Mandarin Chinese classes aim to open door to global opportunities

Tuesday, August 31, 2010

    By DALE LINDER-ALTMAN, T&D Staff Writer

An introduction to Chinese culture has opened a door to global experience for students at South Carolina University this semester. Two introductory classes in Mandarin Chinese have moved the university a step closer to offering a degree in foreign languages, says Dr. Joyce Blackwell, vice president for academic affairs.

The new classes are part of the university's larger goal of providing a more global experience for students, she said.

"With today's ... global economy, as you know, China is playing a major role in terms of trade with various countries," Blackwell said.

"It's likely that many S.C. State students will begin to form some kind of relationship with some of the Chinese cities or industries."

Professor Jui-Ling Chiang, a native of Taiwan, is teaching both courses in Mandarin Chinese, one on the official language spoken at the United Nations and the other used for all legal documents in China.

Learning the language is more than memorization, Chiang said. The first thing she has her students do is listen to the sound and then go on to the tone of the language, she said. One word may have a number of meanings by the way it's accented, said Chiang, adding that she uses "performance culture" to see that her students give a good impression when talking to the Chinese people they meet.

She will teach the culture and body language that goes with the dialogue, Chiang said. She said the student's words must match their actions, such as when they're giving a gift to someone or when they're introducing people.

Chiang wants her students to appear knowledgeable and "at home" if they visit China.

"It's one thing to speak the language and to appear as an American ... all of a sudden, you've got that person pegged as an outsider and (people think) they're not being sensitive to the culture," she said.
Her students need to be able to build relationships with the people they meet, she said.

"For me, it's to see that they speak it with the right timing with the performance ... that they are not standing like a student. I correct them in a way that Chinese people will think, ‘Hmmm - these people know something,'" Chiang said.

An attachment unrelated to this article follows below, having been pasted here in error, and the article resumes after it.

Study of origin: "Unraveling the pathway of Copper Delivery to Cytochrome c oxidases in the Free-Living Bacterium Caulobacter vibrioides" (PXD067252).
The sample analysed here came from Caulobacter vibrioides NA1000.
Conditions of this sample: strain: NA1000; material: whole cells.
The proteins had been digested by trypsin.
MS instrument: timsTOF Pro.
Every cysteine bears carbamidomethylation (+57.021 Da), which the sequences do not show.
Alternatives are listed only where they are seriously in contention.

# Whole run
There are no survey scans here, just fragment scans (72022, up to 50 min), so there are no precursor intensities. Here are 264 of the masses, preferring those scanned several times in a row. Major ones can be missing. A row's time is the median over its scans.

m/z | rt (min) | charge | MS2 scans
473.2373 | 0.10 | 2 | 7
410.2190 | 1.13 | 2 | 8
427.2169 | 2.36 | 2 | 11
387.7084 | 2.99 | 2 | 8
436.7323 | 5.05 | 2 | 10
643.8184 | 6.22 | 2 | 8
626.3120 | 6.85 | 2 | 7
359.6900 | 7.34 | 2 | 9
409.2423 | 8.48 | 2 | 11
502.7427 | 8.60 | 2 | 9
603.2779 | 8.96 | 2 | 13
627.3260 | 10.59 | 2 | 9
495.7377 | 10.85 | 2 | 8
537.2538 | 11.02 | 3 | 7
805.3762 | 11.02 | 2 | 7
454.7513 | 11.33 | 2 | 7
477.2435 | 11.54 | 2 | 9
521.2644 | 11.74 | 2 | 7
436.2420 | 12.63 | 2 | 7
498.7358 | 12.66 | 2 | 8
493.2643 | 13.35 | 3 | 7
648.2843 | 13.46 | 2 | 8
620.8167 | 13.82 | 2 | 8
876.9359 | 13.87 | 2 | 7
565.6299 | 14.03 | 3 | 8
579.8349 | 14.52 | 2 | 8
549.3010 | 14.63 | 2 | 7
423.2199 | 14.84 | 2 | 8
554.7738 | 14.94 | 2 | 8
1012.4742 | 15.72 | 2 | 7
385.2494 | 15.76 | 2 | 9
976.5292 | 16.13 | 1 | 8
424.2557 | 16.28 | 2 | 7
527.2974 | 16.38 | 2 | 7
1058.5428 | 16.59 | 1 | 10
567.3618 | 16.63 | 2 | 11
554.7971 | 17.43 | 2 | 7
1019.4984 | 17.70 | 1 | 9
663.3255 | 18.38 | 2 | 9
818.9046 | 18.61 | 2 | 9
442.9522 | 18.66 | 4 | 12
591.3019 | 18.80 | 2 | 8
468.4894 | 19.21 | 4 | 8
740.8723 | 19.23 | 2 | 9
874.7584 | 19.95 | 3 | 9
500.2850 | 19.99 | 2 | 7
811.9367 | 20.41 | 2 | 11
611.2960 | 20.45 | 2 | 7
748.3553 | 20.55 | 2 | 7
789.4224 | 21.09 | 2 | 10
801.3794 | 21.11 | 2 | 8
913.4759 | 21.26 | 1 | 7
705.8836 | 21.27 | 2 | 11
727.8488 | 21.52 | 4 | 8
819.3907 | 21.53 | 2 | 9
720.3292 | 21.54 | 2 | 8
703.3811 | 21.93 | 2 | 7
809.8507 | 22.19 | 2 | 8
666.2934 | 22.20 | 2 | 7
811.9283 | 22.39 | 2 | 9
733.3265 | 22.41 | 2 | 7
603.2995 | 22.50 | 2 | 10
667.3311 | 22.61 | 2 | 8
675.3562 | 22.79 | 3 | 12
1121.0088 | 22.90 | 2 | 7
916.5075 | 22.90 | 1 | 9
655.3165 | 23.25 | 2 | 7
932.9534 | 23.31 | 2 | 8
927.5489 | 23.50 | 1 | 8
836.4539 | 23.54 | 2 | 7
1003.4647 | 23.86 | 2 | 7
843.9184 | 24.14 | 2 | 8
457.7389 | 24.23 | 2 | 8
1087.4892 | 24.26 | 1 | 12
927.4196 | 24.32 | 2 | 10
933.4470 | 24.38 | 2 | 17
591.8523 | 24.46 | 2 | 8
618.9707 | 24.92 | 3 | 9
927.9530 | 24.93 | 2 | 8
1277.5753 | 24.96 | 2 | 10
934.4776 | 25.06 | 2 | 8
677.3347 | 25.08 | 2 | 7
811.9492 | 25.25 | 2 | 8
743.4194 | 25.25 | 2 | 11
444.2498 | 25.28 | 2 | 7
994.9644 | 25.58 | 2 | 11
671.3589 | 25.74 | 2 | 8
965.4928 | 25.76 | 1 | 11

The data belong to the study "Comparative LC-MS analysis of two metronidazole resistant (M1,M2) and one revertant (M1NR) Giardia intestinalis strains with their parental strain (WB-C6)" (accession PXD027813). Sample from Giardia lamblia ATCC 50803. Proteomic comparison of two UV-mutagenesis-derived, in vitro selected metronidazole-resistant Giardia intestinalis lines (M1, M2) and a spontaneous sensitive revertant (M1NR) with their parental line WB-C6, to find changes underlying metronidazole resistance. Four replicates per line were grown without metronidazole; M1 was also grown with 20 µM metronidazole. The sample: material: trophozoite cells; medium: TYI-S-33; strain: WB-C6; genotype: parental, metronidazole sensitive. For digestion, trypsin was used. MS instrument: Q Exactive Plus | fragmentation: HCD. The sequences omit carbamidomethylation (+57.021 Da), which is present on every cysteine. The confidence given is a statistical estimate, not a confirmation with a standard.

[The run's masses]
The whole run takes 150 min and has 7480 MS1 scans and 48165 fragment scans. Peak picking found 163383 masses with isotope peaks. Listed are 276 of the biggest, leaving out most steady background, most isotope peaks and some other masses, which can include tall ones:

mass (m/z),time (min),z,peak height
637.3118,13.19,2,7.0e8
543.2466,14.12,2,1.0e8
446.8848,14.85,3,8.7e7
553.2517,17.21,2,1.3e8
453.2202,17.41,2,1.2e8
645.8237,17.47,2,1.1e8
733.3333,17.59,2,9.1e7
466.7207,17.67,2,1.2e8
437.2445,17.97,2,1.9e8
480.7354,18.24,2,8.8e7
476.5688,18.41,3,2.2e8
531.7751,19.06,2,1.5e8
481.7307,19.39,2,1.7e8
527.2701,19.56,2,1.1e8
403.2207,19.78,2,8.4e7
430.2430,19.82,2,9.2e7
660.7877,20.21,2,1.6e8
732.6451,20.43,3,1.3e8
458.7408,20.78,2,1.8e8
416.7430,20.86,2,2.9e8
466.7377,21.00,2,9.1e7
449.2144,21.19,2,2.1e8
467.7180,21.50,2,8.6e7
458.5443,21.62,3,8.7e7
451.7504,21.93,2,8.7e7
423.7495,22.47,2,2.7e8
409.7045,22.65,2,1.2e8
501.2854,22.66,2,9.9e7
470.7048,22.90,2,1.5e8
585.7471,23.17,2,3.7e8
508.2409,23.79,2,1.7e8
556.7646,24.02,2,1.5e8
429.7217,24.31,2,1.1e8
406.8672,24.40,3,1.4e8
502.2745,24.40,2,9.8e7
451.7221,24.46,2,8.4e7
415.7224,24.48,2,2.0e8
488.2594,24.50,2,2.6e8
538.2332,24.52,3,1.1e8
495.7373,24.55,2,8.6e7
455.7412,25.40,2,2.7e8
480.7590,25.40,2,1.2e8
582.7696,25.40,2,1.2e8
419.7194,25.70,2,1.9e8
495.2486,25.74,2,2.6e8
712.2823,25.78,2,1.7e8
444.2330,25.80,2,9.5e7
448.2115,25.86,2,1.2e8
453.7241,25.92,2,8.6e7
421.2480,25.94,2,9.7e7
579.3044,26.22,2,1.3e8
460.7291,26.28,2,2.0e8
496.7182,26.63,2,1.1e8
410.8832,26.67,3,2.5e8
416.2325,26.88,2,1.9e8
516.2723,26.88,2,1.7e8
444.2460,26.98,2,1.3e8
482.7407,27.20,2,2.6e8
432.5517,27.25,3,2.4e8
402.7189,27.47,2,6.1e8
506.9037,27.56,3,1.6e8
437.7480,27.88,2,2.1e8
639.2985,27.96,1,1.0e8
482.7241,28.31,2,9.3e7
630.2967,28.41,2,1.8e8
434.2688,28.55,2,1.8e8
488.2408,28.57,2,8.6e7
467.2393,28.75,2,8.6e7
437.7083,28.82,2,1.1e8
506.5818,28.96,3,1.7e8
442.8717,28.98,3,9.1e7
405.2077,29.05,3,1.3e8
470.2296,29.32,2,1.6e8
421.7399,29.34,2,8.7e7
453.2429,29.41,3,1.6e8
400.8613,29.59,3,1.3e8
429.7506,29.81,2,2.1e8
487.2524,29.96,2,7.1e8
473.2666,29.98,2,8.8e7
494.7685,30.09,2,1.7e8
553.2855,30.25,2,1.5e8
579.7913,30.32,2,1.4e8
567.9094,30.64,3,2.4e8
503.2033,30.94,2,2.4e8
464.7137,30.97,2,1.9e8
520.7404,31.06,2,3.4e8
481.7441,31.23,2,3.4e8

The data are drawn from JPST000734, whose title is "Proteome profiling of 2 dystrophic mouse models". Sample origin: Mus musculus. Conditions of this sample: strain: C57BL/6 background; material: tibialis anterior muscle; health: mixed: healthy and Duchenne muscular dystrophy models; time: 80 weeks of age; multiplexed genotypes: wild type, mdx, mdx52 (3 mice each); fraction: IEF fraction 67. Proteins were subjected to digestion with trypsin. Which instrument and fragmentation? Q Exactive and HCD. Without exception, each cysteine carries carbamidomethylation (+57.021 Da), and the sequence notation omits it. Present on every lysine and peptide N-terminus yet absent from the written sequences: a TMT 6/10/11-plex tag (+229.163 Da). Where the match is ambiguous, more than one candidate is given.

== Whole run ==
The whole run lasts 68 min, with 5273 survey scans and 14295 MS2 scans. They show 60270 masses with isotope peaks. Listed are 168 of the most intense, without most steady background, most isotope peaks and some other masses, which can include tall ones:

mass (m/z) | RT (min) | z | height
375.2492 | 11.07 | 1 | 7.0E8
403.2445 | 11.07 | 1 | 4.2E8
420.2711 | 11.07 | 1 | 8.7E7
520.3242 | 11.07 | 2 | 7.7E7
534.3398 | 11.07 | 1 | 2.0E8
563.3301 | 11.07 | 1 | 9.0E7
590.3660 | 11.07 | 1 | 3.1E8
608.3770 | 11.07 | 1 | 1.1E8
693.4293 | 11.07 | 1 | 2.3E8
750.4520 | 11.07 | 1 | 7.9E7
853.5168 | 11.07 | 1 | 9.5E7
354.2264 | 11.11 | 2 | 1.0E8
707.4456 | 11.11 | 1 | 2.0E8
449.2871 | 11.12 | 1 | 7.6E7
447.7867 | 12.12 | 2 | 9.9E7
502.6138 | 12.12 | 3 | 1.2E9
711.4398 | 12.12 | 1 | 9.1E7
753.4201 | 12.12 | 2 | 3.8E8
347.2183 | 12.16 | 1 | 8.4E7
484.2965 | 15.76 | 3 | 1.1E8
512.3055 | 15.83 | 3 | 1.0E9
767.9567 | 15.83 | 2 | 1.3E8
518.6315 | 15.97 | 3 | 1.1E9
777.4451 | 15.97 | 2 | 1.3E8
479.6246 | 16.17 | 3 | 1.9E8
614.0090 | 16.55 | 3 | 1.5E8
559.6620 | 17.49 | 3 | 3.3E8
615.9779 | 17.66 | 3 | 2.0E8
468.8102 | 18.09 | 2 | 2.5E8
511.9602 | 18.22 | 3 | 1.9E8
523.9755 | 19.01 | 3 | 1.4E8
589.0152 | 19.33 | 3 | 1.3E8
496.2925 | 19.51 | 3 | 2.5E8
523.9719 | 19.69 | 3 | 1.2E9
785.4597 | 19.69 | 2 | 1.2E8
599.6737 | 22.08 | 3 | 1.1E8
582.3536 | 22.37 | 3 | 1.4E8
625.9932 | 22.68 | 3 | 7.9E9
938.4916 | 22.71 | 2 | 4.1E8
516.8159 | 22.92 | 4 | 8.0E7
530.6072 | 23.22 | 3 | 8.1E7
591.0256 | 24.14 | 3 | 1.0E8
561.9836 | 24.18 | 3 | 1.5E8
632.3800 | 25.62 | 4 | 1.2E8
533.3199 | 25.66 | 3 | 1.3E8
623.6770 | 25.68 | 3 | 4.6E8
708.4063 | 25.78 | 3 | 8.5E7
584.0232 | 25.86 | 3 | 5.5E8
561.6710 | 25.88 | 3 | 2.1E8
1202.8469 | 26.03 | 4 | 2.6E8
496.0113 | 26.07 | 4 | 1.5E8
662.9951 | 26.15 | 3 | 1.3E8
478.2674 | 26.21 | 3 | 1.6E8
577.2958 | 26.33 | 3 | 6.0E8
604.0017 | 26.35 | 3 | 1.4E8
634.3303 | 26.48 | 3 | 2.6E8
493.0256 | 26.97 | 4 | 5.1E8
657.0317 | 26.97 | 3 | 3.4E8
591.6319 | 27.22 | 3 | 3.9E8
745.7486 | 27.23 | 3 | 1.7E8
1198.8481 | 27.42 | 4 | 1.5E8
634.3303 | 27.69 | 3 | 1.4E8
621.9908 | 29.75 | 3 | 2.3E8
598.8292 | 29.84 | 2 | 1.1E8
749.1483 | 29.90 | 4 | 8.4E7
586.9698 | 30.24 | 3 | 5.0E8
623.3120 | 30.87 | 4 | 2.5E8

Although Mandarin is the official language of China, many of Chiang's people still speak Taiwanese, she said. She said she spoke it herself until she began kindergarten, where she learned Mandarin.
Chiang said two factors encouraged her to come to S.C. State.

"The initials were the same as my first school, St. Cloud State University ... I thought it was a good sign," she said.

A more serious interest also encouraged her to come to S.C. State, Chiang said.

St. Cloud was almost all white, but she'd come to the U.S. to interact with different ethnic groups of people, she said. At S.C. State, 96 percent of students are African American, and she sent inquiries to the university about working there.

"When I found out they were interested ... I thought, like, ‘Wow!' It is to me a great opportunity. I was so excited ... I like to interact with different people," she said.

Chiang grew up in Taiwan and came to the U.S. to study the language and culture. She attended St. Cloud State University in Minnesota from 2003-04 and earned a master's degree dealing with training and learning. She was a private tutor before coming to S.C. State this summer.

Living in Orangeburg reminds her of Taiwan, Chiang says.

The weather is much the same, hot and humid, and the people here are also courteous like they are in Taiwan, she said.

"I'm not used to that in the North," she said. "In Orangeburg, they say "ma'am, Miss, Doctor . . . I think it's neat to show respect to people," Chiang said. "This is similar to Taiwan. They call people by their address and last name. I think that makes me feel I can fit into the culture quite well."

Dr. Ghussan Greene, department chair of Communications and Languages at S.C. State, reports Chinese is one of five languages designated by the federal government as critical to national security. Because of that, the government will provide "seed money" for schools and districts that are willing to teach it, she said.

Statewide, only 10 public schools teach Chinese, but that is up from none just five years ago, according to Greene. Ruta Couet, who oversees foreign language programs for the S.C. Department of Education, says interest in the Chinese language is a recent phenomenon that can be attributed to the growing economic force China has become.